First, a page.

Pivot-Driven Top and Bottom Views in Excel Reports - dummies

Pivot-Driven Top and Bottom Views in Excel Reports

By Michael Alexander

Dashboarding and reporting in Excel is often about showing actionable data. You’ll often find that managers are interested in the top and bottom of things: the top 50 customers, the bottom 5 sales reps, the top 10 products. Although you may think this is because managers have the attention span of a four-year-old, there’s a more logical reason for focusing on the outliers.

If you, as a manager, know who the bottom ten revenue-generating accounts are, you could apply your effort and resources in building up those accounts. Because you most likely wouldn’t have the resources to focus on all accounts, viewing a manageable subset of accounts would be more useful.

Luckily, pivot tables make it easy to filter your data for the top five, the bottom ten, or any conceivable combination of top or bottom records. Here’s an example.

Imagine that in your company, the Accessories Business Segment is a high-margin business — you make the most profit for each dollar of sales in the Accessories segment. To increase sales, your manager wants to focus on the 50 customers who spend the least amount of money on accessories. He obviously wants to spend his time and resources on getting those customers to buy more accessories. Here’s what to do:

  1. Build a pivot table with Business Segment in the filter area, Customer in the row area, and Sales Amount in the values area; see the figure. For cosmetic value, change the layout to Tabular Form.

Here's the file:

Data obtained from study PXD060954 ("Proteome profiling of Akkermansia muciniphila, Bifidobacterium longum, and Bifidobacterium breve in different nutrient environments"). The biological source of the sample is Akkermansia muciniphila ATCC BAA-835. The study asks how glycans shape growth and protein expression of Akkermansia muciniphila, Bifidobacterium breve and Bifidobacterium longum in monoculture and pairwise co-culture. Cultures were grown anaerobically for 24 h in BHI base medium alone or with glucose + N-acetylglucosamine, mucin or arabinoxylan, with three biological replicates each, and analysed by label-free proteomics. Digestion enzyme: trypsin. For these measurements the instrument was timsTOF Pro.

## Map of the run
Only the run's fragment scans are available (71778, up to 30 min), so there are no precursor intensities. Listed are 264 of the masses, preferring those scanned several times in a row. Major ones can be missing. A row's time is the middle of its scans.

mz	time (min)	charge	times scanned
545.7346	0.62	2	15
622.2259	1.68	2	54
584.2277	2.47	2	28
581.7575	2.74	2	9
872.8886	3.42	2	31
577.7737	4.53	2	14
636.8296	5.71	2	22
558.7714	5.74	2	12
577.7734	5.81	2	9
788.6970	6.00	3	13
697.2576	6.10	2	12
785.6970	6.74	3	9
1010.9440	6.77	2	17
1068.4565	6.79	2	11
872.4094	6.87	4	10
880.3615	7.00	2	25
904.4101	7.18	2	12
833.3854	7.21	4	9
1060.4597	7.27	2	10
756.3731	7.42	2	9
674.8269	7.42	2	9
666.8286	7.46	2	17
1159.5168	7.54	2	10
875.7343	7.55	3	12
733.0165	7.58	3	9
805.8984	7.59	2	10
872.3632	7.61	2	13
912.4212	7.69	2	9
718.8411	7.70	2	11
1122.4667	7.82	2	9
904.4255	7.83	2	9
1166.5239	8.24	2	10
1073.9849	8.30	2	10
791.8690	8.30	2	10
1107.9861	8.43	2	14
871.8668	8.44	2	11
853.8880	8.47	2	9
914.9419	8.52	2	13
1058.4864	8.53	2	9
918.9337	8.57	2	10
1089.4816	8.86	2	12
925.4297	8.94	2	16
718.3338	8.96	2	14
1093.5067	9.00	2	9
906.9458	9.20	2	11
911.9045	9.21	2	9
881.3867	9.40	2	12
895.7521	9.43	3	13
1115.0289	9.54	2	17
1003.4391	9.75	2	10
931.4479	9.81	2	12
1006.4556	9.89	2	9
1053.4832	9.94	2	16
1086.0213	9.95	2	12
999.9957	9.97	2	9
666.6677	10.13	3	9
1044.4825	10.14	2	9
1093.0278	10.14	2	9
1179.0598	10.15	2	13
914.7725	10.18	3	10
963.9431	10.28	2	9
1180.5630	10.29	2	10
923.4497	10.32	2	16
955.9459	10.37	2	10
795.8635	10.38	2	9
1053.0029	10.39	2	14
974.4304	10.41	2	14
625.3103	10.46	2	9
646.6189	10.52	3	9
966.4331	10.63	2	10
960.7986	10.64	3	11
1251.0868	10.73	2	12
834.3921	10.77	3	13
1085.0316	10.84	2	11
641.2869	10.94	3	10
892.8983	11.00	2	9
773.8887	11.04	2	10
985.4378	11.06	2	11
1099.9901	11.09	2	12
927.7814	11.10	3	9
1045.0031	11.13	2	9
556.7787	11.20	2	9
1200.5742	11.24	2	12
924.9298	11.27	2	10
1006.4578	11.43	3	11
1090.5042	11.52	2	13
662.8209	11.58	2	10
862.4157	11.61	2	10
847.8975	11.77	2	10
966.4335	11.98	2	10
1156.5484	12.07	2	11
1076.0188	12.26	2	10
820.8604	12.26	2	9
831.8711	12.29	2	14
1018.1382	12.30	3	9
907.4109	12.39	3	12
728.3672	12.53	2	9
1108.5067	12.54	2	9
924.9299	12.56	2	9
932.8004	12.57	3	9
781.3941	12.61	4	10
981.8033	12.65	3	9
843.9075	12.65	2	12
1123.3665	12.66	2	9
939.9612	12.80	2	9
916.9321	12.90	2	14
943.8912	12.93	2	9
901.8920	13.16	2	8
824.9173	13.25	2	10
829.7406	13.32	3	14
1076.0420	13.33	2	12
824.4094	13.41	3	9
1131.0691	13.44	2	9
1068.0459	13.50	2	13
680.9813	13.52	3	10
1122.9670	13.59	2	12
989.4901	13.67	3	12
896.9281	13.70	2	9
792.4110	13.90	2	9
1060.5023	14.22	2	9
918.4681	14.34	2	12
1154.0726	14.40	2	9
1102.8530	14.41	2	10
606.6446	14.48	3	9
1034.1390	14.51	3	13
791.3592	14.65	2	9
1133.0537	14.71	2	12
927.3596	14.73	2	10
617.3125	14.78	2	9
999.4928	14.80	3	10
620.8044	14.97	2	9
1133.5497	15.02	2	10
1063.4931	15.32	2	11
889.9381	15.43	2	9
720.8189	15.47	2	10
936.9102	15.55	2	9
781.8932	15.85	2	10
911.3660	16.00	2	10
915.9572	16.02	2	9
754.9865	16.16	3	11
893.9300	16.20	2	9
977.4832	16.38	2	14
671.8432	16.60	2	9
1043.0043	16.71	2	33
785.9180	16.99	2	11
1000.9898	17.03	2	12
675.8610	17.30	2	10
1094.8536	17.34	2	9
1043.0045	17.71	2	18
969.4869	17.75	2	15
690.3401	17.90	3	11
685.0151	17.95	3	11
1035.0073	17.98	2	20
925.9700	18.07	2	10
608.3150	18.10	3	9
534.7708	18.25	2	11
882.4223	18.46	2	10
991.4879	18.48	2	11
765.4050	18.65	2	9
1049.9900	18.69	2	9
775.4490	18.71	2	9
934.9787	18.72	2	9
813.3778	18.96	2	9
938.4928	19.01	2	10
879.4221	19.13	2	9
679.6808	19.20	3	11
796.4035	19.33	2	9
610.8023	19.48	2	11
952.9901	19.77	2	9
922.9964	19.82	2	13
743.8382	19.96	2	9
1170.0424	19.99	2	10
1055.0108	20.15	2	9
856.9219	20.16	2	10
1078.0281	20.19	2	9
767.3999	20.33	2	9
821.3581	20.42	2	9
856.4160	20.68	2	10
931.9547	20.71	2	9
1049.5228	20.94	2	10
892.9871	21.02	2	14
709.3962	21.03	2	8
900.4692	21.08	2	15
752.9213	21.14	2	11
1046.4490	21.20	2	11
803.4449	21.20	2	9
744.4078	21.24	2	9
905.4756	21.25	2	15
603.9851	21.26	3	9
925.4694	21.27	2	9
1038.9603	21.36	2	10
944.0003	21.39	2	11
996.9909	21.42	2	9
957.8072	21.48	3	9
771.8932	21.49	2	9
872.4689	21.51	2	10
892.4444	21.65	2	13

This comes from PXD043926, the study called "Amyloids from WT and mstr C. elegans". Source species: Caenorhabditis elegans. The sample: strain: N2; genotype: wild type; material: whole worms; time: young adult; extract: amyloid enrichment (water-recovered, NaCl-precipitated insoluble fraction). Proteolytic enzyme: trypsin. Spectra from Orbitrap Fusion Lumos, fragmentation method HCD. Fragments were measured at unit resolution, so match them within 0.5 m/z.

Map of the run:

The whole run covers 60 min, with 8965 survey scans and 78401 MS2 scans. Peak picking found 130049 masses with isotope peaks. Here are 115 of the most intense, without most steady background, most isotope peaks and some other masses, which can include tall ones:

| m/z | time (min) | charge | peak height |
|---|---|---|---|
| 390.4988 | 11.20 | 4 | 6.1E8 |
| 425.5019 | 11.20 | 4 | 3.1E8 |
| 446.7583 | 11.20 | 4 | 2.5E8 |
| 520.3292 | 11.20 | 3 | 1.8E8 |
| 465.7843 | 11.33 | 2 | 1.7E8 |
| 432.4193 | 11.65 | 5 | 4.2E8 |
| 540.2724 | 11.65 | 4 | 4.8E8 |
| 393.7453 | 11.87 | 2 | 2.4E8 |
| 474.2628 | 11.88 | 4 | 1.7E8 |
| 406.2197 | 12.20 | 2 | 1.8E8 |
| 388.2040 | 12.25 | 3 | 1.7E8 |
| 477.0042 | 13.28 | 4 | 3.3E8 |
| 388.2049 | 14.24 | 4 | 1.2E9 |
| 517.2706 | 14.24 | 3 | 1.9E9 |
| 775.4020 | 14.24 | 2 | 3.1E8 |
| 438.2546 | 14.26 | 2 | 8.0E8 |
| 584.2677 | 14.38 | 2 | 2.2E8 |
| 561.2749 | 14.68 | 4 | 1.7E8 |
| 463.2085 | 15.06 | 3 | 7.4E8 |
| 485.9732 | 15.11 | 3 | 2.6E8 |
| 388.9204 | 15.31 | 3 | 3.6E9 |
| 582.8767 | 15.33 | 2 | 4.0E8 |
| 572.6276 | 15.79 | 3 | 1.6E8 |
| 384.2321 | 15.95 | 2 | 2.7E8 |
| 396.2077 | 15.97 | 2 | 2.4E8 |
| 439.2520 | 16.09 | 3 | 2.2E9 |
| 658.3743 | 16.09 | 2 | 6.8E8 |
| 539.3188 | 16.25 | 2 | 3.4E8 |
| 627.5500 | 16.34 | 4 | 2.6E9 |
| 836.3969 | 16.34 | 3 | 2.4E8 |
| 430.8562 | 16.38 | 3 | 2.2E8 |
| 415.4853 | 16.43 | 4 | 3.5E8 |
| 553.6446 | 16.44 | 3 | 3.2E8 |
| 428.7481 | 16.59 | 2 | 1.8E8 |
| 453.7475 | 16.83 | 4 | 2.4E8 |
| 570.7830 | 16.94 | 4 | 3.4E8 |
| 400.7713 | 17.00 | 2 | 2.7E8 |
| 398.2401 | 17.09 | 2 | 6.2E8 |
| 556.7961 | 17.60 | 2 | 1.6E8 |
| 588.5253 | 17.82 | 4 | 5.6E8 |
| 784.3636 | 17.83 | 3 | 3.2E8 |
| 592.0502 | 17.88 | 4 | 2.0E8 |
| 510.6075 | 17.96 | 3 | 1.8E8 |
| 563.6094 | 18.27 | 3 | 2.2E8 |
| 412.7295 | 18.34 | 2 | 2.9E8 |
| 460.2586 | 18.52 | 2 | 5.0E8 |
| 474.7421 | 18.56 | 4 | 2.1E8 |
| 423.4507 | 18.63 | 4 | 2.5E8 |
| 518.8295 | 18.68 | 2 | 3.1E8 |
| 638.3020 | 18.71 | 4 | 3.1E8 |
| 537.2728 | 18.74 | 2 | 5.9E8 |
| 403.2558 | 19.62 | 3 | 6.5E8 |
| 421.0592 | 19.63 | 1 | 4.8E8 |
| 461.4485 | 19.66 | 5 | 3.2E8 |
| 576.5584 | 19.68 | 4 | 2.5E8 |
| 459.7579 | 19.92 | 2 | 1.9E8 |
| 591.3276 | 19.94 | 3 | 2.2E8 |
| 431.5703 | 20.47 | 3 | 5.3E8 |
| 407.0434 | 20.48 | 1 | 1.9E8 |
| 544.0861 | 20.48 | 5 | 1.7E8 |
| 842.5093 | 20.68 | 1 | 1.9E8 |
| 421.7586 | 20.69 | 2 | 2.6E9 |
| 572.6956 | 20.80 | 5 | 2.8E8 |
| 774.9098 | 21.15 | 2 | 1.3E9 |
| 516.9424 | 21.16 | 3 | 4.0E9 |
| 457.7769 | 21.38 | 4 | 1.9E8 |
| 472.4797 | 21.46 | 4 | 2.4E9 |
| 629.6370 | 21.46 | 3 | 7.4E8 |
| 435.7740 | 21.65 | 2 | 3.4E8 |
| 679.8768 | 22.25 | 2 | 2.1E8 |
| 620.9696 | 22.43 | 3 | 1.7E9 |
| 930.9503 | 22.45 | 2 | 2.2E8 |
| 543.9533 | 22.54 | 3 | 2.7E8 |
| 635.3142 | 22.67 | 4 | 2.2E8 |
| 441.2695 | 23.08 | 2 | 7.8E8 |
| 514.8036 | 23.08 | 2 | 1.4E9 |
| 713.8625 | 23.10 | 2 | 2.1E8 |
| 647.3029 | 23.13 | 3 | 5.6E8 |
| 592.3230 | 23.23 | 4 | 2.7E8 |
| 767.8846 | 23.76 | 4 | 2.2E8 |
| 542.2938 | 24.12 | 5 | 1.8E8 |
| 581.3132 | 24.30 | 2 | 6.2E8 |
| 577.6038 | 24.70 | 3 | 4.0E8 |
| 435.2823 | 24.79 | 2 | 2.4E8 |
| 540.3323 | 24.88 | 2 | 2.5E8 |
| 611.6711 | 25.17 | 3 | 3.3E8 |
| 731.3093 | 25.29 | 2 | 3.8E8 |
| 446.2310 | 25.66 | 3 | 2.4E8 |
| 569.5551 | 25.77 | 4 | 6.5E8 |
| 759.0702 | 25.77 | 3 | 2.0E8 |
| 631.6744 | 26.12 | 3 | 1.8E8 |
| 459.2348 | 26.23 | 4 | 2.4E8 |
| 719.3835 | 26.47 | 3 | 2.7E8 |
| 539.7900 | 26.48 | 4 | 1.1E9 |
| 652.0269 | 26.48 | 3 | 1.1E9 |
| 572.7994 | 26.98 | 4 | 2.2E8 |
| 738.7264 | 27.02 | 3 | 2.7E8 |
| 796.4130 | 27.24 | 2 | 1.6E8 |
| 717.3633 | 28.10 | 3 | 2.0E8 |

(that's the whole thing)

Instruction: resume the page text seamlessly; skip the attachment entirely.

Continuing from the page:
2. Right-click any customer name in the Customer field, select Filter, and then Top 10 — as demonstrated in this figure.


    Don’t let the label Top 10 confuse you. You can use the Top 10 option to filter both top and bottom records.

  3. In the Top 10 Filter dialog box, as illustrated in this figure, you simply have to define the view you’re looking for. In this example, you want the bottom 50 items (customers), as defined by the Sum of Sales Amount field.


  4. Click OK to apply the filter.

  5. In the filter area, click the drop-down button for the Business Segment field and select the check box for the filter item Accessories, as shown in this figure.


    At this point, you have exactly what your manager asked for — the 50 customers who spend the least amount of money on accessories. You can go a step further and format the report a bit by sorting on the Sum of Sales Amount and applying a currency format to the numbers. See the figure.


Note that because you built this view using a pivot table, you can easily adapt your newly created report to create a whole new view. For example, you can add the SubRegion field — shown in this figure — to the filter area to get the 50 United Kingdom customers who spend the least amount of money on accessories.


This is the power of using pivot tables for the basis of your dashboards and reports. Continue to play around with the Top 10 filter option to see what kind of reports you can come up with.

You may notice that in that figure, the bottom 50 report is showing only 23 records. This is because there are fewer than 50 customers in the United Kingdom market that have accessories sales. If you ask for the bottom 50, Excel shows up to 50 accounts, but fewer if there are fewer than 50.

If there’s a tie for any rank in the bottom 50, Excel shows you all the tied records.

You can remove the applied filters in your pivot tables by taking these actions:

  1. Click anywhere inside your pivot table to activate the PivotTable Tools context tab on the Ribbon.

  2. Select the Options tab on the Ribbon.

  3. Click the Clear icon and select Clear Filters, as demonstrated in this figure.